Takeaways from the second committee hearing on January 6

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The January 6 committee used its second hearing to present evidence that Donald Trump should know better: that he had been repeatedly told his allegations of widespread voter fraud were false and that he had lost the 2020 election. – and he kept trying to overturn the result regardless.

The question is crucial when it comes to determining whether Trump’s effort meets the legal definition of acting “corruptly.”

Below are some takeaways from the audience. We will continue to update this as news develops.

1. Trump was informed, but he didn’t care

Last week the question was open as to how often Trump was actually Told what he was saying was wrong. Monday’s hearing revealed the answer: many times.

Former Attorney General William P. Barr figured prominently. We already knew that Barr testified that he told Trump that allegations of widespread voter fraud were “bullshit.” And on Monday, they released a video of Barr saying he had debunked Trump-specific allegations.

He said he looked into allegations of vote “dumps” in Detroit on election night in such detail that he knew how many precincts there were in the city. He said he told Trump there was nothing there – the boxes brought to the TCF center simply reflected that ballot counting was done centrally, unlike other parts of the state .

I said… did all the people complaining about it point out to you that you did better in Detroit than last time? Bar added. I mean, there’s no indication of cheating in Detroit. And I told him that the stuff his people were spouting to the public was bullshit.

The committee showed a video of Trump citing the same debunked conspiracy theory on Dec. 2.

Barr also referenced a claim that there were supposedly more votes than voters in Philadelphia, which was easily debunked (she compared primary data to general election data) but which Trump continued to promote. Barr says he thought he also raised the issue with Trump.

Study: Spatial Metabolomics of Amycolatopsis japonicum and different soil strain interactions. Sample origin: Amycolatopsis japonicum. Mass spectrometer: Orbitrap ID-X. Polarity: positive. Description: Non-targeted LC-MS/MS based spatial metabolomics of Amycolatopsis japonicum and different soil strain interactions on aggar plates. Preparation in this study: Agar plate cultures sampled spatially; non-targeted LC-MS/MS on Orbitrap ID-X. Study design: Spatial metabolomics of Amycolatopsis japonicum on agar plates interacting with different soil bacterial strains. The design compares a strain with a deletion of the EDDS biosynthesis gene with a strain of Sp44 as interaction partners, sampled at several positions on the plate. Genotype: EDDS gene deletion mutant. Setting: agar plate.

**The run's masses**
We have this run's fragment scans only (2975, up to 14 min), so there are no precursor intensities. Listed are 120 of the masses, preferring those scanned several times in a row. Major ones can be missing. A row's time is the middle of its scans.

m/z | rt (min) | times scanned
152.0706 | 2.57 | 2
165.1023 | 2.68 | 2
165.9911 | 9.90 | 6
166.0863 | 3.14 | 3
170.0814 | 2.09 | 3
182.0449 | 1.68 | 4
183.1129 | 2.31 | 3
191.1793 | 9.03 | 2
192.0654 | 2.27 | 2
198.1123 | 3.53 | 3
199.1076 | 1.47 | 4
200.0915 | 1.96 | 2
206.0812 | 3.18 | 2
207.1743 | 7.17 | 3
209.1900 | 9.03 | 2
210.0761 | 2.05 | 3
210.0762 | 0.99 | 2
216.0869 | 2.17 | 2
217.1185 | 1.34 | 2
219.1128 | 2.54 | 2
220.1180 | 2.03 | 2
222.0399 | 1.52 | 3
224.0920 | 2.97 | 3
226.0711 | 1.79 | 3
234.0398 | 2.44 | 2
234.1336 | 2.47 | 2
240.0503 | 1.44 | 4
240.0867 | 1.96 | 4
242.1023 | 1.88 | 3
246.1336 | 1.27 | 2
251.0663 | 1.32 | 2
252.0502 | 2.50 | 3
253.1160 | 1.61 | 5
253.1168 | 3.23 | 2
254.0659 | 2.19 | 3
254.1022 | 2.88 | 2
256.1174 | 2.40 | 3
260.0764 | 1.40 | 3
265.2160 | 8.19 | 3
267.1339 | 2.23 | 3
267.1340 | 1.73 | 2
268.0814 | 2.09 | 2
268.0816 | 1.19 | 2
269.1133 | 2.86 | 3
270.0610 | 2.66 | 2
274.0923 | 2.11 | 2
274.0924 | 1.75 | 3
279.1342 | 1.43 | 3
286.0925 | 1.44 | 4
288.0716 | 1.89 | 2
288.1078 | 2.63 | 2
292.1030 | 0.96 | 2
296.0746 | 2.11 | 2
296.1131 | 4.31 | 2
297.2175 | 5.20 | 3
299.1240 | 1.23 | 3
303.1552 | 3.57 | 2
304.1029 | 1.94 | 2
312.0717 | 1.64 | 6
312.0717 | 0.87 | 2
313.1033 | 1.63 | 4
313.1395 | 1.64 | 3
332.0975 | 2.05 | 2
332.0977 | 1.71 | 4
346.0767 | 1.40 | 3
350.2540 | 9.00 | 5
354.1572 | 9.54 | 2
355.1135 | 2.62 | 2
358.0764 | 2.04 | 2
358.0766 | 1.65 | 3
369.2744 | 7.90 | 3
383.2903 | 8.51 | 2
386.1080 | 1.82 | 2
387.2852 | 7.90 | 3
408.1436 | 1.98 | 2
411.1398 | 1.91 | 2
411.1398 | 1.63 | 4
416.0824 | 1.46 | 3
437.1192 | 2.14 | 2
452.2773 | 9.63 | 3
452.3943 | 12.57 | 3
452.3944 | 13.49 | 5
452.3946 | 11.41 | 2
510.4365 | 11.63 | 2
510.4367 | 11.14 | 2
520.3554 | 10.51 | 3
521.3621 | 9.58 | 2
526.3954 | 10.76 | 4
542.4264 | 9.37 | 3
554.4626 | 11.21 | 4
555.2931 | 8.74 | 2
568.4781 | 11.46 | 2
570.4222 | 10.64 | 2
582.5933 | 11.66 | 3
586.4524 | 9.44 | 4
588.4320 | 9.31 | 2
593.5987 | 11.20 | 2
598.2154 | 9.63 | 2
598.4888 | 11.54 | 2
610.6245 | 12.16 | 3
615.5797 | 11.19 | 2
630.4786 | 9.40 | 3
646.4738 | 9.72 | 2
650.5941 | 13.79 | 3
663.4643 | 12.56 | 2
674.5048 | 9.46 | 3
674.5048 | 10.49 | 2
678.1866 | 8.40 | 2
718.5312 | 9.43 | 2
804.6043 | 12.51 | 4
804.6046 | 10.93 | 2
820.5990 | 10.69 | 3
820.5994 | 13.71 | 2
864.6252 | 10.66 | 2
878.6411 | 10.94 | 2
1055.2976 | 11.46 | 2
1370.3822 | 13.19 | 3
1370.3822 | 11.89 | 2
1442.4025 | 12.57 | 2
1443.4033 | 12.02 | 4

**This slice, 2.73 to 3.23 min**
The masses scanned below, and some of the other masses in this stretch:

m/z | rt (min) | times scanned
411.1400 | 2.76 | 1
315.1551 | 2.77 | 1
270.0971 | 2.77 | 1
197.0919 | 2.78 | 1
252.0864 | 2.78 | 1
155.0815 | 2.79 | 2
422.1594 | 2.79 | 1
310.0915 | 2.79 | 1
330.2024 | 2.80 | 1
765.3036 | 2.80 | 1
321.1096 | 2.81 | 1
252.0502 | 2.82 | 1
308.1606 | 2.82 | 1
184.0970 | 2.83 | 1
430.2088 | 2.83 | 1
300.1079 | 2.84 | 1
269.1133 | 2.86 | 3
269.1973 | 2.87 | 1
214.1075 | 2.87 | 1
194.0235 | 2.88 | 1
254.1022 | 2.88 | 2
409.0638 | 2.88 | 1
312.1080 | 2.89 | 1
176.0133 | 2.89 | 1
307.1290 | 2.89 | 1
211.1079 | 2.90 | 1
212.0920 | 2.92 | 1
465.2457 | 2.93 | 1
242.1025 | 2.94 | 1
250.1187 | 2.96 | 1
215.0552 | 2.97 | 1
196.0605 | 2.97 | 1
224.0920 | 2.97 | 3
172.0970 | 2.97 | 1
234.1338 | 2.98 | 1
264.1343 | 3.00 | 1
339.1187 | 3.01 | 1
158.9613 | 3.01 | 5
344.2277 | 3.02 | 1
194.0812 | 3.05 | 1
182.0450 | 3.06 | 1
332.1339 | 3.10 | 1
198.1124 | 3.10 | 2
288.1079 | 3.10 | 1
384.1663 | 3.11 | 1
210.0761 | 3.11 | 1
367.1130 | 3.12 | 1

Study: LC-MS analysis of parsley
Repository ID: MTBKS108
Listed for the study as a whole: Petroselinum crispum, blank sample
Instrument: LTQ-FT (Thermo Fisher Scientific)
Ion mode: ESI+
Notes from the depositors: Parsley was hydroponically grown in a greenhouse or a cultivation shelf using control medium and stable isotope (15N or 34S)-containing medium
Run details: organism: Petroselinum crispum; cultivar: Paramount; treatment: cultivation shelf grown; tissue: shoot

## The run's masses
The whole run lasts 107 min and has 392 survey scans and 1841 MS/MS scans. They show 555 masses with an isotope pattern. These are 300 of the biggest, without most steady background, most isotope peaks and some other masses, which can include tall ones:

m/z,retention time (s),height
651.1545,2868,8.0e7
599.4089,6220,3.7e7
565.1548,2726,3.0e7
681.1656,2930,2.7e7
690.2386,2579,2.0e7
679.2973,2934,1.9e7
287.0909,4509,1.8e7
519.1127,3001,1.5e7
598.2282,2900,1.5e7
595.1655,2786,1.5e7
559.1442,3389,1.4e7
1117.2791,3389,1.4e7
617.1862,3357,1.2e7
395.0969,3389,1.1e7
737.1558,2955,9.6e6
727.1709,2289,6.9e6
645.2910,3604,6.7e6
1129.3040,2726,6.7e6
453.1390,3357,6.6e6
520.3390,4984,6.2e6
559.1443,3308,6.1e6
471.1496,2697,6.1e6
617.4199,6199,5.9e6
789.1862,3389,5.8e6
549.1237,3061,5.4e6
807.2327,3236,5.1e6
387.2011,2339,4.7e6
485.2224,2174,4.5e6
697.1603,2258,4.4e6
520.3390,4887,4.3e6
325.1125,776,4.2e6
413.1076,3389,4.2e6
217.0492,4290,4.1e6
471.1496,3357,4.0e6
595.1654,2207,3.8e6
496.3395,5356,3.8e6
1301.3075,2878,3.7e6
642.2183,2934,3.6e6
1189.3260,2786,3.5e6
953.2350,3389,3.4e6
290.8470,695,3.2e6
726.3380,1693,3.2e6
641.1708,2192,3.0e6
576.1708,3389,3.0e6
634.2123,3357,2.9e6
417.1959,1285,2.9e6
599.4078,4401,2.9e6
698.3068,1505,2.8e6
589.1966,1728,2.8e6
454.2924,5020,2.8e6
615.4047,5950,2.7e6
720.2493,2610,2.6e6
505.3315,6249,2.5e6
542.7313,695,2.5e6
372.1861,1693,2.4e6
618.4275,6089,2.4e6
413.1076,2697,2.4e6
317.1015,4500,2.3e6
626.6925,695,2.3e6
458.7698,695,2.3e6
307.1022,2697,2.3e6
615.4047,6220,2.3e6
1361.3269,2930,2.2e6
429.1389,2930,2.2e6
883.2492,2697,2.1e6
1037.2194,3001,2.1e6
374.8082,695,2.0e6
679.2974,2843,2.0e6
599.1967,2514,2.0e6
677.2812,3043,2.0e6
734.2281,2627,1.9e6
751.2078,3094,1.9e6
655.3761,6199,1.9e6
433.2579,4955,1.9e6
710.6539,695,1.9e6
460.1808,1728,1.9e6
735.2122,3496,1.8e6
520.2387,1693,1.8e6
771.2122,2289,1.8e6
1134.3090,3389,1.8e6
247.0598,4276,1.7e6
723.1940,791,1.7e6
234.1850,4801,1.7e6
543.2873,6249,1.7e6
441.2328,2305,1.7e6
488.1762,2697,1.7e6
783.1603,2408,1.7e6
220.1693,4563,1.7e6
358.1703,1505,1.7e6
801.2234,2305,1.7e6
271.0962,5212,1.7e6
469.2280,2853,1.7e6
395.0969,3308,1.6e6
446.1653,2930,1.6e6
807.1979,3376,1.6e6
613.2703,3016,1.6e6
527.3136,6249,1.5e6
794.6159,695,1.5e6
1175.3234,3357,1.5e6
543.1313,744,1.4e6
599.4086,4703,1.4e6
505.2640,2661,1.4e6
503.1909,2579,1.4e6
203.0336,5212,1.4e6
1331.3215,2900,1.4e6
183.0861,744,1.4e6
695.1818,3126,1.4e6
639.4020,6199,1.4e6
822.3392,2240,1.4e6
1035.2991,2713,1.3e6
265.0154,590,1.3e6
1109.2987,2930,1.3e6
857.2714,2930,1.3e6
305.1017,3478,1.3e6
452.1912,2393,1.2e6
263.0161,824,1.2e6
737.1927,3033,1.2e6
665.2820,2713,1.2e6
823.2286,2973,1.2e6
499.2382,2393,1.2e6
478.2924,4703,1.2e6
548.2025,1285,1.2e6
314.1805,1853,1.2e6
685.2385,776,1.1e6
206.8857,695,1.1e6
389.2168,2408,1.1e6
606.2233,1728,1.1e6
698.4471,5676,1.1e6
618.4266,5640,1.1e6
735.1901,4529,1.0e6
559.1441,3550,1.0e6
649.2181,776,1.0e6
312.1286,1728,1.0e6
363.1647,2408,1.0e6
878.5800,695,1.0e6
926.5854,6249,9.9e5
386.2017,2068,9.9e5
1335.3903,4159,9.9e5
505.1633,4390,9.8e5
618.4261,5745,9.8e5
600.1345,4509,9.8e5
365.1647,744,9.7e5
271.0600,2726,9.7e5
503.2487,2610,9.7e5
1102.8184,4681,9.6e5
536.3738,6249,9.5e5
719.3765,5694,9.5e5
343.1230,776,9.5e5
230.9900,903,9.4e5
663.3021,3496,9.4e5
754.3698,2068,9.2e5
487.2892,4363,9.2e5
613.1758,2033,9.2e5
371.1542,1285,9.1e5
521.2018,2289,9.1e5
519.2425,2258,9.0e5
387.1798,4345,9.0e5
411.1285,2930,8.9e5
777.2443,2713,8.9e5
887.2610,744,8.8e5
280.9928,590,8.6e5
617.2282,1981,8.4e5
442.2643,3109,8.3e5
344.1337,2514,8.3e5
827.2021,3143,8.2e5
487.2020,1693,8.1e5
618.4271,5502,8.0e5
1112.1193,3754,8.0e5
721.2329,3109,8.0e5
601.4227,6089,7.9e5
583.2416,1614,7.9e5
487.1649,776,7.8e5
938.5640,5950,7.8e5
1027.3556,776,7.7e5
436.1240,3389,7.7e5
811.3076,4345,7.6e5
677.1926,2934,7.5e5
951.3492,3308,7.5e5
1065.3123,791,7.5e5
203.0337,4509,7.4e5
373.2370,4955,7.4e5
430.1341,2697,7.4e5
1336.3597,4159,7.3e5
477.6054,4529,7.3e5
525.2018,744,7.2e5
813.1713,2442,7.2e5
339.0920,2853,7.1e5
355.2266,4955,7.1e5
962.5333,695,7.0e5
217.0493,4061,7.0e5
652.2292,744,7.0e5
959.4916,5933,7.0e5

Former Assistant Attorney General Richard Donoghue also went through a litany of allegations in great detail, saying he informed Trump there was nothing wrong with them. He specifically cited a popular theory – raised by Trump – about a “suitcase” of votes in Georgia that wasn’t really a suitcase. He said he told Trump “it wasn’t true.”

“I tried, again, to put that into perspective and try to put it in very clear terms to the president,” Donoghue said. “And I said something like, ‘Sir, we’ve done dozens of investigations, hundreds of interviews. The main allegations are not supported by the evidence developed. We’ve looked in Georgia, Pennsylvania, the Michigan, Nevada. We’re doing our job. Most of the information you get is wrong.”

The Jan. 6 committee shared testimony from former acting attorney general Richard Donoghue on June 13 about how Trump harbored numerous conspiracy theories. (Video: The Washington Post)

From there, the question is whether Trump understood or accepted. But both Barr and Donoghue indicated that Trump wasn’t very interested in debunking his claims or digging into the details.

“I was kind of demoralized because I thought, boy, if he really believes in this stuff, he’s…detached from reality,” Barr said. “On the other hand, you know, when I went in there and told them how crazy some of these allegations were, there was never any indication of interest in what the actual facts were.

Donoghue added that “there were so many of these allegations that when you gave him a very direct answer on one of them, he wouldn’t fight us, but he would move on to another allegation..”